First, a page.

# Virtual Grey-Boxes Beyond Obfuscation: A Statistical Security Notion for Cryptographic Agents

## Abstract

We extend the simulation-based definition of Virtual Grey Box (VGB) security – originally proposed for obfuscation (Bitansky and Canetti 2010) – to a broad class of cryptographic primitives. These include functional encryption, graded encoding schemes, bi-linear maps (with über assumptions), as well as unexplored ones like homomorphic functional encryption.

Our main result is a characterization of VGB security, in all these cases, in terms of an *indistinguishability-preserving* notion of security, called \(\Gamma ^*\)-\(\textit{s-}{\textsf {IND}}\text{- }\!{\textsf {PRE}} \) security, formulated using an extension of the recently proposed *Cryptographic Agents* framework (Agrawal et al. 2015). We further show that this definition is equivalent to an indistinguishability based security definition that is restricted to “concentrated” distributions (wherein the outcome of any computation on encrypted data is essentially known ahead of the computation).

A result of Bitansky et al. (2014), who showed that VGB obfuscation is equivalent to strong indistinguishability obfuscation (SIO), is obtained by specializing our result to obfuscation. Our proof, while sharing various elements from the proof of Bitansky et al., is simpler and significantly more general, as it uses \(\Gamma ^*\)-\(\textit{s-}{\textsf {IND}}\text{- }\!{\textsf {PRE}} \) security as an intermediate notion. Our characterization also shows that the semantic security for graded encoding schemes (Pass et al. 2014), is in fact an instance of this same definition.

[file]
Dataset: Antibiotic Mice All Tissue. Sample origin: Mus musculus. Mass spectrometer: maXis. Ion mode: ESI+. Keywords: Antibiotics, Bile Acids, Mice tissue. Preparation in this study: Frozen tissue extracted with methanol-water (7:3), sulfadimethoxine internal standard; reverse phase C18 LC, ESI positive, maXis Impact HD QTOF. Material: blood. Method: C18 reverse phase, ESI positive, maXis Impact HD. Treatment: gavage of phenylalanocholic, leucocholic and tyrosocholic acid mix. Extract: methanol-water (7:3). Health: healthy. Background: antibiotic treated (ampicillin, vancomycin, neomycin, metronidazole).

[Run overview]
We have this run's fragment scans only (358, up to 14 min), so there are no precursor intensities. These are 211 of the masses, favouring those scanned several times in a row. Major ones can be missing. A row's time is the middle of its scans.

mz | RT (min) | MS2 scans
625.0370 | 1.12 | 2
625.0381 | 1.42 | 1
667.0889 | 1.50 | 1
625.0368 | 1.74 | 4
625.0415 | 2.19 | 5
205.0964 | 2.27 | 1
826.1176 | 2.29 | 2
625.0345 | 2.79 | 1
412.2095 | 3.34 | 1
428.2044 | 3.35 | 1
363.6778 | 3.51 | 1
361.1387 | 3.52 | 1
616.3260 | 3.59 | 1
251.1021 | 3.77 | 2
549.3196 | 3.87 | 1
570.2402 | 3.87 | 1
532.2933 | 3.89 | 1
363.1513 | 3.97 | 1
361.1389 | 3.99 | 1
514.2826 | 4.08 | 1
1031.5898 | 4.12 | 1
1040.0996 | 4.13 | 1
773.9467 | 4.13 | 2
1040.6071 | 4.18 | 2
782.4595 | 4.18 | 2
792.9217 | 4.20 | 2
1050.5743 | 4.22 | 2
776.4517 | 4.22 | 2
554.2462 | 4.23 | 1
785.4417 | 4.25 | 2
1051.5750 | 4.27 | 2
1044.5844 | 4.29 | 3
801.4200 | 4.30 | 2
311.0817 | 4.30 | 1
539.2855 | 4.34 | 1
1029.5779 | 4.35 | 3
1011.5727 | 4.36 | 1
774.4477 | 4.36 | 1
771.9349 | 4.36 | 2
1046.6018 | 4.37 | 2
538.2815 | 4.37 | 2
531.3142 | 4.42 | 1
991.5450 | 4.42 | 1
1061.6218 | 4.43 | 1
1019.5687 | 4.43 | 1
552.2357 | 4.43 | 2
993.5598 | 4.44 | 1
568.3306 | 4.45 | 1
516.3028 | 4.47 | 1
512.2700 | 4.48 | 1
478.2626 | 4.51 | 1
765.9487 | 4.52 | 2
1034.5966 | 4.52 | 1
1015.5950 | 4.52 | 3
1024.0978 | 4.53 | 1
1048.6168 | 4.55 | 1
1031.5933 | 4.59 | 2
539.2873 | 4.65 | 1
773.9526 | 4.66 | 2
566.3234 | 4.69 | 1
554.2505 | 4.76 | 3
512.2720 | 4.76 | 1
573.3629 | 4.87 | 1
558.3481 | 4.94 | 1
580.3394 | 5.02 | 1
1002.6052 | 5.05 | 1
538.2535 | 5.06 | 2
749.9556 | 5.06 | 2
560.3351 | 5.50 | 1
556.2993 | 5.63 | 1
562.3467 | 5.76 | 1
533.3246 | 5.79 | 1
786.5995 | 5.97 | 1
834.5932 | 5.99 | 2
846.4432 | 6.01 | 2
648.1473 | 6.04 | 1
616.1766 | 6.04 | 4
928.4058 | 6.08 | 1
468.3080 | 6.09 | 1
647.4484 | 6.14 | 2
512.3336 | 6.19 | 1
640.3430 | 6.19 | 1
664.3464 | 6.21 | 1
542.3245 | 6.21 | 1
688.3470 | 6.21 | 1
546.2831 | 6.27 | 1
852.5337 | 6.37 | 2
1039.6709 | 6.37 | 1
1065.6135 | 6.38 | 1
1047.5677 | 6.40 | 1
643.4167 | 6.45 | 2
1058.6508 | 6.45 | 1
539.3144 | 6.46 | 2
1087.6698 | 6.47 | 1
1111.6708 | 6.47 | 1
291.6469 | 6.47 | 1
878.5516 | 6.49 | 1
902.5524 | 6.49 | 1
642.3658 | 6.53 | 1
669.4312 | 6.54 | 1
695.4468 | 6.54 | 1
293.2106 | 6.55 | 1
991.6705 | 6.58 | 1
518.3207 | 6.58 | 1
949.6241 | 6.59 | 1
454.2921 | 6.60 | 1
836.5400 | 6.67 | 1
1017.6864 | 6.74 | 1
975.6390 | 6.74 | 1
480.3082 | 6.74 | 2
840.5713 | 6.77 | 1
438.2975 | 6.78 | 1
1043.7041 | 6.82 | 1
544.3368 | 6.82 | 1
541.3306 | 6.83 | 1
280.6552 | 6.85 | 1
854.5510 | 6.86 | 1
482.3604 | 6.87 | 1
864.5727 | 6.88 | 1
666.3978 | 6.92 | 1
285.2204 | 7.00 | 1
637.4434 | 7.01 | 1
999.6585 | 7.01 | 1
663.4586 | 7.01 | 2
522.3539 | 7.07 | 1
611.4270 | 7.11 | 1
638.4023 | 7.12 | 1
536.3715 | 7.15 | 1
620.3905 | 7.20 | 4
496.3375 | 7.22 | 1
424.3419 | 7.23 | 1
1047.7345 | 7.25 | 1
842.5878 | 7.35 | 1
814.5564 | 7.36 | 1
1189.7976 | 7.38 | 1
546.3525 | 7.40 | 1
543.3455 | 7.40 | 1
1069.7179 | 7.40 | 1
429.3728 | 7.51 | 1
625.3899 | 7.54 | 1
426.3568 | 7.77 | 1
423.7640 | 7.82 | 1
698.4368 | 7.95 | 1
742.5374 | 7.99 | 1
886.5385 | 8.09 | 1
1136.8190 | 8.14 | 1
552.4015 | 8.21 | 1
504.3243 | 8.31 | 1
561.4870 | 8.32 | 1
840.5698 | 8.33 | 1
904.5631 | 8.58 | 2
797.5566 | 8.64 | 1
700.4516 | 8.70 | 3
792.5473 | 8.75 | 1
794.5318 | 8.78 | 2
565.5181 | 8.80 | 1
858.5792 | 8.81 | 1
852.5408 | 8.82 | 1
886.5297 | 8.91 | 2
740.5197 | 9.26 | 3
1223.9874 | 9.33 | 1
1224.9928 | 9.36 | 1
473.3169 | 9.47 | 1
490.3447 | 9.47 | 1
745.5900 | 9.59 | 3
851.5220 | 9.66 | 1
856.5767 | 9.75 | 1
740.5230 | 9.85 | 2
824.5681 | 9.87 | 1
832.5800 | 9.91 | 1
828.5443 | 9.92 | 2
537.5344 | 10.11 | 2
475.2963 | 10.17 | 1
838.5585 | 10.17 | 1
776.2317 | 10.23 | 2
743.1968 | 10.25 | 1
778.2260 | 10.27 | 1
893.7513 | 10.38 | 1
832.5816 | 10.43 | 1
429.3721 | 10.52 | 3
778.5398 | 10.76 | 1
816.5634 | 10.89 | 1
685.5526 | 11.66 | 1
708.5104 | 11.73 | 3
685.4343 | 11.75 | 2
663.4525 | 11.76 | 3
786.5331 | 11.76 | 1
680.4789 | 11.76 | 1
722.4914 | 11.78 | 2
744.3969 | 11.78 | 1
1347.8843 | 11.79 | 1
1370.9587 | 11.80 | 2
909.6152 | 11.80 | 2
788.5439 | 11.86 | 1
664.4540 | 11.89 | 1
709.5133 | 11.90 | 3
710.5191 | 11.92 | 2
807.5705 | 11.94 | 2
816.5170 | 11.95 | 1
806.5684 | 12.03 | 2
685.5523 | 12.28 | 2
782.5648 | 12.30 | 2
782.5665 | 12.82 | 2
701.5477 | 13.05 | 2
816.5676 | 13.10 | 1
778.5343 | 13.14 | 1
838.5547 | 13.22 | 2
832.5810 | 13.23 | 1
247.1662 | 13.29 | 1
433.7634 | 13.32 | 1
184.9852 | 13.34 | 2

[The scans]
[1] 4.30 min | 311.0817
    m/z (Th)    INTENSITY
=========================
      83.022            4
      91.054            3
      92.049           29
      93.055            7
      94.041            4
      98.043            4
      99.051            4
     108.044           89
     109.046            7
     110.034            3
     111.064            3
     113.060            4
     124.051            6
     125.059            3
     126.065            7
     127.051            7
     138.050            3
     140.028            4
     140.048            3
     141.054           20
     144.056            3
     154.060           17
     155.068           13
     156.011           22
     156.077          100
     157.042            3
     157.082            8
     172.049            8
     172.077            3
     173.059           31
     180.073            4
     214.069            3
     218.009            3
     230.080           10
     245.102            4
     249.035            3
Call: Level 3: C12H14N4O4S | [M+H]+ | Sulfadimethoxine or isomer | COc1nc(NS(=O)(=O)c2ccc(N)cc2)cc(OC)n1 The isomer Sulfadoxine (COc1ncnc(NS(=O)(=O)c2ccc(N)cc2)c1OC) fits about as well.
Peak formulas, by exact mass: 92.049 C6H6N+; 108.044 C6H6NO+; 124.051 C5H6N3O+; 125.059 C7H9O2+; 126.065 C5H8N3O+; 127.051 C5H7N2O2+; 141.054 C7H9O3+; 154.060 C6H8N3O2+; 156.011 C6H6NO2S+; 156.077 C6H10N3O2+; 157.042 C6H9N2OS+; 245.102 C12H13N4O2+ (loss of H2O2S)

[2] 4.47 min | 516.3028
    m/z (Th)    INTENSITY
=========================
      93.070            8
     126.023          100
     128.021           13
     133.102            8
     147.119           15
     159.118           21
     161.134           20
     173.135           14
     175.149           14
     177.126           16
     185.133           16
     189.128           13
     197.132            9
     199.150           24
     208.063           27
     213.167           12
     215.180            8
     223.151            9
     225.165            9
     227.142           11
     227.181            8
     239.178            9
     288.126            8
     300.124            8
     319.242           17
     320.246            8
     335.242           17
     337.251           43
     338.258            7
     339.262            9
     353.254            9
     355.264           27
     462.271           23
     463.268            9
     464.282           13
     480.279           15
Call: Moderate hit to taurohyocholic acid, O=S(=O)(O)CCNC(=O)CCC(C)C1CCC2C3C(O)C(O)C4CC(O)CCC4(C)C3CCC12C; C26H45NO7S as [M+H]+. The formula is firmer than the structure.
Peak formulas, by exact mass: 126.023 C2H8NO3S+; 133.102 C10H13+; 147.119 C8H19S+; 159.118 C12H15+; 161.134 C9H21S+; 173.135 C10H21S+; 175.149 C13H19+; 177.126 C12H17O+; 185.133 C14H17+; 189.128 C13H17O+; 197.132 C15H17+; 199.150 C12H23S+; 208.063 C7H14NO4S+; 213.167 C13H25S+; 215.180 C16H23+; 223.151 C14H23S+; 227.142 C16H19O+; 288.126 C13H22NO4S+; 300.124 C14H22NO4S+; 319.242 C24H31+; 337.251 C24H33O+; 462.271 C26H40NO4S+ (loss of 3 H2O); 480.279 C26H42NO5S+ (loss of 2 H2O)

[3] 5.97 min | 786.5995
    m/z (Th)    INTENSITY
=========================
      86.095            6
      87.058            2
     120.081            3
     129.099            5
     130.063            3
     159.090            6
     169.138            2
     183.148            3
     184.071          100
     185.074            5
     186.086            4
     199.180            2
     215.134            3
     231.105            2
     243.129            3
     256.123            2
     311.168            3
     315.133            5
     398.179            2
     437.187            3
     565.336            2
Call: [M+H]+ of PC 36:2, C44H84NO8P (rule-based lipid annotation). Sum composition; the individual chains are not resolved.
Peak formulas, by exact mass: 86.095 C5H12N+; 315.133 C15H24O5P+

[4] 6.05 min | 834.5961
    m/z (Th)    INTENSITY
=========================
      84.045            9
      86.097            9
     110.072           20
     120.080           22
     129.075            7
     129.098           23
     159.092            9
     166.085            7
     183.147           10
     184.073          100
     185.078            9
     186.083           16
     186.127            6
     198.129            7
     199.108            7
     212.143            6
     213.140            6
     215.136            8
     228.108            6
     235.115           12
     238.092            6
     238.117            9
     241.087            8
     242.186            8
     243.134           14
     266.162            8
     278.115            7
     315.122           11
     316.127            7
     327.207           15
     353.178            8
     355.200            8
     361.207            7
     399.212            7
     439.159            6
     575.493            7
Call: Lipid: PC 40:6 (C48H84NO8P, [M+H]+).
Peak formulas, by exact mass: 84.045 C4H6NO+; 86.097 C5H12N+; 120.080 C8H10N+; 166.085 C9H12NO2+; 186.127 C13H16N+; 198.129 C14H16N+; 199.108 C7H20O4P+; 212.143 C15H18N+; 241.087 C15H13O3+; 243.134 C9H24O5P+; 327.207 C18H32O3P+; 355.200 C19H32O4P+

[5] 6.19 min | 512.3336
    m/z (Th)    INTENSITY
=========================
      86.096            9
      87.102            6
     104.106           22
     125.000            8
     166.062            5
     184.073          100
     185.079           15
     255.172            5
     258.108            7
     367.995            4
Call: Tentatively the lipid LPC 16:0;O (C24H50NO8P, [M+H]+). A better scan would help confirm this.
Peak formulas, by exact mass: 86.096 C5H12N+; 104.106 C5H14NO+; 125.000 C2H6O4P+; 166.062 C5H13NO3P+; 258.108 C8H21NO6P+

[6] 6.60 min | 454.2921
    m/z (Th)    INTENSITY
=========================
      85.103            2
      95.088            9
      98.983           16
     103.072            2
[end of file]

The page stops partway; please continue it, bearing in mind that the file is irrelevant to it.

We also present a composition theorem for \(\Gamma ^*\)-\(\textit{s-}{\textsf {IND}}\text{- }\!{\textsf {PRE}} \) security. We can then recover the result of Bitansky et al. (2014) regarding the existence of VGB obfuscation for all \({\textsf {NC}}^{1}\) circuits, simply by instantiating this composition theorem with a reduction from obfuscation of \({\textsf {NC}}^{1}\) circuits to graded encoding schemas (Barak et al. 2014) and the assumption that there exists an \(\Gamma ^*\)-\(\textit{s-}{\textsf {IND}}\text{- }\!{\textsf {PRE}} \) secure scheme for the graded encoding schema (Pass et al. 2014).

## Notes

### Acknowledgments

This work was supported in part by NSF grant 12-28856. Part of this work was carried out while the authors were visiting the Simons Institute for Theoretical Computer Science, supported by the Simons Foundation and by the DIMACS/Simons Collaboration in Cryptography through NSF grant CNS 15-23467.